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POKEY keyboard scanning, CTRL-SHIFT keyboard combos.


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#1 tschak909 ONLINE  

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Posted Sun Jul 8, 2018 12:01 AM

If POKEY is used to directly scan the keyboard, can the CTRL-SHIFT keycodes (the 14 or so of them) that fall through the cracks be detected and read?

 

Or is this a case of an oops with the keyboard mux?

 

-Thom



#2 phaeron ONLINE  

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Posted Sun Jul 8, 2018 12:45 PM

If you mean scan codes $C0-C7 and $D0-D7, no, bypassing the OS and going straight to POKEY isn't enough. The problem is that Ctrl and Shift are part of the keyboard matrix and on the same column on the Atari, so Ctrl+Shift+<key> is guaranteed to produce a fourth phantom key when the third key is on the same row as Ctrl or Shift. That phantom key then prevents POKEY from reporting a key down. There's no way that I know of to sense multiple keys down, and even if there were you couldn't distinguish Ctrl+Shift+L and Ctrl+Shift+V, for instance.

 

It's possible for a keyboard to have diodes to prevent this, but I haven't heard of an Atari keyboard immune to this problem.



#3 tschak909 ONLINE  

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Posted Sun Jul 8, 2018 1:09 PM

oh shit.. After looking at the schematic, that makes sense. *facepalm*

 

Ok, I guess it's using the START key as a modifier, then... ;)

 

-Thom



#4 Rybags OFFLINE  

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Posted Sun Jul 8, 2018 4:38 PM

Shift + Ctrl + A generates $FF and falls through the cracks since that code is also the "no key" condition but can be detected in software.

 

Also not forgetting some OS ignored Ctrl combinations such as 0, 4-9 which some key processing programs use as function keys


Edited by Rybags, Sun Jul 8, 2018 4:39 PM.


#5 Kr0tki OFFLINE  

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Posted Sun Jul 8, 2018 7:48 PM

There's no way that I know of to sense multiple keys down

Well, there kinda is a way, and I believe you are aware of it already - by disabling keyboard debounce (SKCTL's bit 0). In fact, in that mode POKEY detects only pressing multiple keys at once, with the restriction that only two "consecutive" keys are detected ("consecutive" in the sense of the order of POKEY keyboard scanning).

For example, try POKE 53775,2 and then press Q, W, I and Return simultaneously. Q and W are consecutive, which is detected by POKEY as pressing Q only, and I and Return are also consecutive, which is detected as pressing I only. The result is, POKEY behaves as if Q and I were being pressed alternatively at a rapid pace.

(The 5200's keypads work this way - POKEY is permanently set to non-debounce mode, and every key is wired to short two consecutive positions of the POKEY's keyboard matrix. This allows limited detection of multiple keypresses.)

Although the method is limited by the requirement of "consecutiveness", I wonder if there exists some way of avoiding it, by means of switching the debounce bit, or the keyboard scanning bit (SKCTL bit 1), rapidly, in a frequency related to the frequency of keyboard scanning (ie. once a scanline).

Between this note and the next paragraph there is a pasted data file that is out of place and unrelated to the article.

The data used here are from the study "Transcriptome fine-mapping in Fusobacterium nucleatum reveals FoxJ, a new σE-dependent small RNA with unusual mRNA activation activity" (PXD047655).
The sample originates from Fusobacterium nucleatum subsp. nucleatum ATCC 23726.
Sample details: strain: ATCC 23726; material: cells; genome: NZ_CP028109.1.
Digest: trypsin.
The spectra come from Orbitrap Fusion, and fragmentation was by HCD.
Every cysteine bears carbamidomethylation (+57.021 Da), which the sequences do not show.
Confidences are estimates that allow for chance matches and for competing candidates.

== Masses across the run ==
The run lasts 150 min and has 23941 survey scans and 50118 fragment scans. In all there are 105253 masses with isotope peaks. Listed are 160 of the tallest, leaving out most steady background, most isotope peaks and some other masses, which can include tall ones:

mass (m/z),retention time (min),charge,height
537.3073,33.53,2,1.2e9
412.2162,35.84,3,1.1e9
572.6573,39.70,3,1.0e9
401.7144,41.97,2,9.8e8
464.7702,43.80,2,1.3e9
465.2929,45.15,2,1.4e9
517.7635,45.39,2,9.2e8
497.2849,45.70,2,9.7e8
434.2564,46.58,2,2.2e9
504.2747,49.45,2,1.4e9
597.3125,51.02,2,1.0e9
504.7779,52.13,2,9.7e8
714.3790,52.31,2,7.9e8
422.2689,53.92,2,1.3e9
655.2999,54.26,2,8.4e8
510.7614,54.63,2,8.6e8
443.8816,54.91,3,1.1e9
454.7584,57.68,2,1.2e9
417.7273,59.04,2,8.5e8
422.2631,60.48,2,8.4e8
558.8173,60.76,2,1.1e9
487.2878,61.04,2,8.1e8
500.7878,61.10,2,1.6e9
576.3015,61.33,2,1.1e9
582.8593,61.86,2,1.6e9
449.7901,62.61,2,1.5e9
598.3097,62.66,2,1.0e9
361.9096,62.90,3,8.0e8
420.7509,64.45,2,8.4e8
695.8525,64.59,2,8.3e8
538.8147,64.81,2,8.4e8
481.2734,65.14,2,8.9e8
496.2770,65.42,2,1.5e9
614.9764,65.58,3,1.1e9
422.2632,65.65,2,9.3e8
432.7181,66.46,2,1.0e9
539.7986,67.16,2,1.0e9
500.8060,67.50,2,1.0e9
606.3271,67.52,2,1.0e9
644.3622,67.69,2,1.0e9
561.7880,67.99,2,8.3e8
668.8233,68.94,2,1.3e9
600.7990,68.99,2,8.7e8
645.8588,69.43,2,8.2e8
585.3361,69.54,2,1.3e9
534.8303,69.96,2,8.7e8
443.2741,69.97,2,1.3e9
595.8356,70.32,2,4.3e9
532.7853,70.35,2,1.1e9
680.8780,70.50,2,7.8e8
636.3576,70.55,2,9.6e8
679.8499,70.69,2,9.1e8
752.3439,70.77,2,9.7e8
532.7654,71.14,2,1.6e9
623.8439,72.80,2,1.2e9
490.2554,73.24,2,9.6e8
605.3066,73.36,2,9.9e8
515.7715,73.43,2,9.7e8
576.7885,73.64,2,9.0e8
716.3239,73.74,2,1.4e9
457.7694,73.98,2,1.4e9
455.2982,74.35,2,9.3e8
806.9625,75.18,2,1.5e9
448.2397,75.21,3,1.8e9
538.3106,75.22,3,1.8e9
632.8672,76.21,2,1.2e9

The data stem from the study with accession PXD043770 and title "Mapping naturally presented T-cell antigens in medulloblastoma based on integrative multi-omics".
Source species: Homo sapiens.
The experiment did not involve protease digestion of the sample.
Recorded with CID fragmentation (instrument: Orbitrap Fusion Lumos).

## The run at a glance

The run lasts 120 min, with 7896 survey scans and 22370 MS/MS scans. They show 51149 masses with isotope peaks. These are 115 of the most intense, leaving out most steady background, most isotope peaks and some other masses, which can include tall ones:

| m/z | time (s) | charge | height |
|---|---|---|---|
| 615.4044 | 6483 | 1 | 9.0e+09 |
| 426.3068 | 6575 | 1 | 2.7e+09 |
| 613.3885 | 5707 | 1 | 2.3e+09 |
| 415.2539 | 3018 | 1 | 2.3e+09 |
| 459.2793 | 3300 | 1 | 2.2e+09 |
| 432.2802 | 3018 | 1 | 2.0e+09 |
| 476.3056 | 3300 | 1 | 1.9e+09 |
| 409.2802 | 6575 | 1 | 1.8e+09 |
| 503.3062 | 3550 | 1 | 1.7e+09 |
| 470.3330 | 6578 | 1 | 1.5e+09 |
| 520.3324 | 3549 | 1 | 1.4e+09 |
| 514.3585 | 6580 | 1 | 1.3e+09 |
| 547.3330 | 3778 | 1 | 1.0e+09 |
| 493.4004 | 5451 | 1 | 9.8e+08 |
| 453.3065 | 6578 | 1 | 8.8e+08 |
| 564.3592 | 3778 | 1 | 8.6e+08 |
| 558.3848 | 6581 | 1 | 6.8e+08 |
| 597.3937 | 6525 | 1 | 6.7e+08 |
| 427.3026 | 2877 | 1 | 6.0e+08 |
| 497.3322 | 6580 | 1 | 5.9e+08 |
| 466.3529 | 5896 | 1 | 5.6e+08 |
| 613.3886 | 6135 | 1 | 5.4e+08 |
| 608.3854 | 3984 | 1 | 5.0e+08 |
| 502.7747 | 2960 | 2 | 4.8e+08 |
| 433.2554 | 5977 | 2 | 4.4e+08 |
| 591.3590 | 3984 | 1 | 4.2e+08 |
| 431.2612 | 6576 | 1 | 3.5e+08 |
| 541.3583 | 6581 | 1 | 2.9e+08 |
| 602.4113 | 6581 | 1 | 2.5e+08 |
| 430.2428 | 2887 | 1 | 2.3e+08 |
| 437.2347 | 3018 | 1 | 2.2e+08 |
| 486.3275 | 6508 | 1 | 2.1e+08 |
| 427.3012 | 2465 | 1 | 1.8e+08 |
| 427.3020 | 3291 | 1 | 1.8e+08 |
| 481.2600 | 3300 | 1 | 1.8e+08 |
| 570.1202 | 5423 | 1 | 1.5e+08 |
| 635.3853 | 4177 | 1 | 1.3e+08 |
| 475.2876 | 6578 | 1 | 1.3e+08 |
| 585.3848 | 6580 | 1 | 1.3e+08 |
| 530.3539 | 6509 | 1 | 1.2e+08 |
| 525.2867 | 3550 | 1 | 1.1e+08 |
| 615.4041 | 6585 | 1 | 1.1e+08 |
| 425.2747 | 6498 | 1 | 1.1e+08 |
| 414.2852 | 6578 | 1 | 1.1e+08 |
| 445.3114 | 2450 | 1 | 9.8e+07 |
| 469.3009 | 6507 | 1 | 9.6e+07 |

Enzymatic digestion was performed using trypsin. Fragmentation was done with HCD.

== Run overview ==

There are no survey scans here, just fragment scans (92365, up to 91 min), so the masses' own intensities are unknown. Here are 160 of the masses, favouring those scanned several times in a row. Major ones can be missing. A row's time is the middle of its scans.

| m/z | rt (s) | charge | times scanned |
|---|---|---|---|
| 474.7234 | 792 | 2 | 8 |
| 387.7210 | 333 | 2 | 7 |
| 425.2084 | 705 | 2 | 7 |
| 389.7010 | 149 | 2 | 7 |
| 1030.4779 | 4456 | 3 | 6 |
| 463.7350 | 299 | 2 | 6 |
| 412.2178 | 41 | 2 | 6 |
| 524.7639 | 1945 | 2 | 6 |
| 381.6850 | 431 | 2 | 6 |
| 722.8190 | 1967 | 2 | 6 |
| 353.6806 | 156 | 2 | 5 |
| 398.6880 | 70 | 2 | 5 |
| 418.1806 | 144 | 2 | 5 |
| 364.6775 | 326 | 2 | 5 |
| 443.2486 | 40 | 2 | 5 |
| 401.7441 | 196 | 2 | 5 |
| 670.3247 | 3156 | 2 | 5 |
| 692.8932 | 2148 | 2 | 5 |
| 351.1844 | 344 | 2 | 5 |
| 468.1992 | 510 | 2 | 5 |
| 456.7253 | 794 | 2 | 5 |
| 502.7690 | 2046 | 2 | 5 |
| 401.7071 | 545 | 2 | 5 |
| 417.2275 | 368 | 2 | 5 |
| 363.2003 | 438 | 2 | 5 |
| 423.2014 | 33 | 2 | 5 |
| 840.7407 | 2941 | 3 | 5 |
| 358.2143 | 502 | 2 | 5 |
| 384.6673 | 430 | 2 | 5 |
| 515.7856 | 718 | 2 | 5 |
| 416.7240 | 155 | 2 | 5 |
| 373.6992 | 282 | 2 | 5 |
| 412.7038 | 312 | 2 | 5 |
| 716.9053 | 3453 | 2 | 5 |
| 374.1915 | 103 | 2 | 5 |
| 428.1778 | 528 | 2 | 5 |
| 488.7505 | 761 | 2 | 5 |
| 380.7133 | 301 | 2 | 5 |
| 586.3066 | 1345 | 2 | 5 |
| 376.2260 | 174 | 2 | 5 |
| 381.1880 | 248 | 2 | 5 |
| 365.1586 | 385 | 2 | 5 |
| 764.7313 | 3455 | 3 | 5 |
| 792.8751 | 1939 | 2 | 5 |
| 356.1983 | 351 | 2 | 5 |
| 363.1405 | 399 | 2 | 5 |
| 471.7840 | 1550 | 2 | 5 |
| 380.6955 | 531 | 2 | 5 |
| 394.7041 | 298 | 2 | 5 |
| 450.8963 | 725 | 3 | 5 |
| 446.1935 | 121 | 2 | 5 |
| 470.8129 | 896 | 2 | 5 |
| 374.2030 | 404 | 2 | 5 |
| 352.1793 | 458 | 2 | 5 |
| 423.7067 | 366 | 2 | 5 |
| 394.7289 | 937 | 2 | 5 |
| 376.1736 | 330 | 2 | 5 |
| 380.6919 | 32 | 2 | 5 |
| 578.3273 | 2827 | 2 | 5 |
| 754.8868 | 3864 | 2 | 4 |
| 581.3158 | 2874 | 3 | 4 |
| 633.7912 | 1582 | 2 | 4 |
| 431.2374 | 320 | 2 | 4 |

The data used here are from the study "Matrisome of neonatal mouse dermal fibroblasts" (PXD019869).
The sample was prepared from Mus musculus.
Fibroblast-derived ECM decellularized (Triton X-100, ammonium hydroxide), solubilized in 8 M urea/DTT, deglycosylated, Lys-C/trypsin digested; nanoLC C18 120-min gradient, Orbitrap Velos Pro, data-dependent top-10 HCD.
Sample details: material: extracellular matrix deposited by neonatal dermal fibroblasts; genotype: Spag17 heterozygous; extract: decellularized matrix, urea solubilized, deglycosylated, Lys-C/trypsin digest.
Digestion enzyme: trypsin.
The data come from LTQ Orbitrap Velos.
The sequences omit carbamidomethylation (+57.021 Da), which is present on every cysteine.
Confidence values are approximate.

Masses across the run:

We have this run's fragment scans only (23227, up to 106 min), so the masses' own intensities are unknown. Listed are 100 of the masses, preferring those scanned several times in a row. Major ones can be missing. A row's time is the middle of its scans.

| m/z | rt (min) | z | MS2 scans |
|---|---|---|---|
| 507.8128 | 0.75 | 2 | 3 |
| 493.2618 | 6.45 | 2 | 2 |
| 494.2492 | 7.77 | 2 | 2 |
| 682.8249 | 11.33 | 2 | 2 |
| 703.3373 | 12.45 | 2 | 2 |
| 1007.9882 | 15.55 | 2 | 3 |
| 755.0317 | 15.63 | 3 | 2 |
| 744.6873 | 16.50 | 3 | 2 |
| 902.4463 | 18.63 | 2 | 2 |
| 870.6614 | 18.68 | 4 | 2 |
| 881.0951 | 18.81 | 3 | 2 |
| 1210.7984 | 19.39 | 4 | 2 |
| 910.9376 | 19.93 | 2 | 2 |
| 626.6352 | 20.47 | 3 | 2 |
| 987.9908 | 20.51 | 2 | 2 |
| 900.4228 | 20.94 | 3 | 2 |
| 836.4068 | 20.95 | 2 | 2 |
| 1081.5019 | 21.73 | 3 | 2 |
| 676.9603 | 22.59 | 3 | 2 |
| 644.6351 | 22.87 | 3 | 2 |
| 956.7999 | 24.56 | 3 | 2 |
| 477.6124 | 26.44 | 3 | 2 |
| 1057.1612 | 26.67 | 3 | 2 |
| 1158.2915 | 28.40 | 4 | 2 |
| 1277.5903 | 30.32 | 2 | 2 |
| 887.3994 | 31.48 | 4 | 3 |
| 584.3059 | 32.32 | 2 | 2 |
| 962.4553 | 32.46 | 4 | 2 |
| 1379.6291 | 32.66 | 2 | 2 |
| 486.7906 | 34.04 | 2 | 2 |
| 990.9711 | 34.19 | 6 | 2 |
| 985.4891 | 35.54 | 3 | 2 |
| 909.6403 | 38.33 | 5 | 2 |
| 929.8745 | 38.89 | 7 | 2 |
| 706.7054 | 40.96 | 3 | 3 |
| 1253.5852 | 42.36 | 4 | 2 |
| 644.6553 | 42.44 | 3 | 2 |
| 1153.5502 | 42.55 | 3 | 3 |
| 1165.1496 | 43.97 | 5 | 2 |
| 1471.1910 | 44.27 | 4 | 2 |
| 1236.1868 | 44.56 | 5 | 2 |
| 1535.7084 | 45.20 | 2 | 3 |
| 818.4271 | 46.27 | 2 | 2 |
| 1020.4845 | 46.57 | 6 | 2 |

Edited by Kr0tki, Sun Jul 8, 2018 7:52 PM.


#6 Rybags OFFLINE  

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Posted Mon Jul 9, 2018 12:36 AM

Possibly putting Pokey into INIT mode, or just changing SKCTL might be sufficient to restart the scan sequence, or maybe more desirbably alter the state machine in some way.

But whether that could be sufficient to detect mutliple keys?

 

A good starting point might be a custom kb IRQ that changes SKCTL setting for a scanline then back before returning.



#7 phaeron ONLINE  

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Posted Mon Jul 9, 2018 1:03 AM

Toggling the keyboard scan enable will restart the scan sequence, but also resets the state machine. The most useful trick I can think of for this would be to truncate the keyboard scan to partially scan the keyboard more quickly (such as the arrow keys).

 

Toggling debounce on the fly allows detecting a specific pair of keys. The problem is that there isn't a way to know which key POKEY has latched for comparison, since it doesn't report a scan code until after the second check passes (if it did, we could just use that to do a raw scan). Precise timing would theoretically allow sweeping for the 8 pairs of hidden Ctrl+Shift+X key combinations. It's still impossible to tell the keys in the aliased pair apart due to the phantom key effect, and this would reduce the key scan to an unusably low rate. As such, I haven't found an actual useful hack for the debounce bit on the computer.



#8 Rybags OFFLINE  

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Posted Mon Jul 9, 2018 1:07 AM

How about coming out of Init state?  Do we have a deterministic situation where we could know what key is scanned by some simple calcs based on # of scanlines elapsed?



#9 Kr0tki OFFLINE  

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Posted Mon Jul 9, 2018 8:42 AM

That won't help in case of key ghosting. Pressing three keys that spawn the fourth ghost key is electrically indistinguishable from pressing all four keys at once (regardless of which three keys of the four were pressed). You simply cannot differentiate the two cases on the hardware level.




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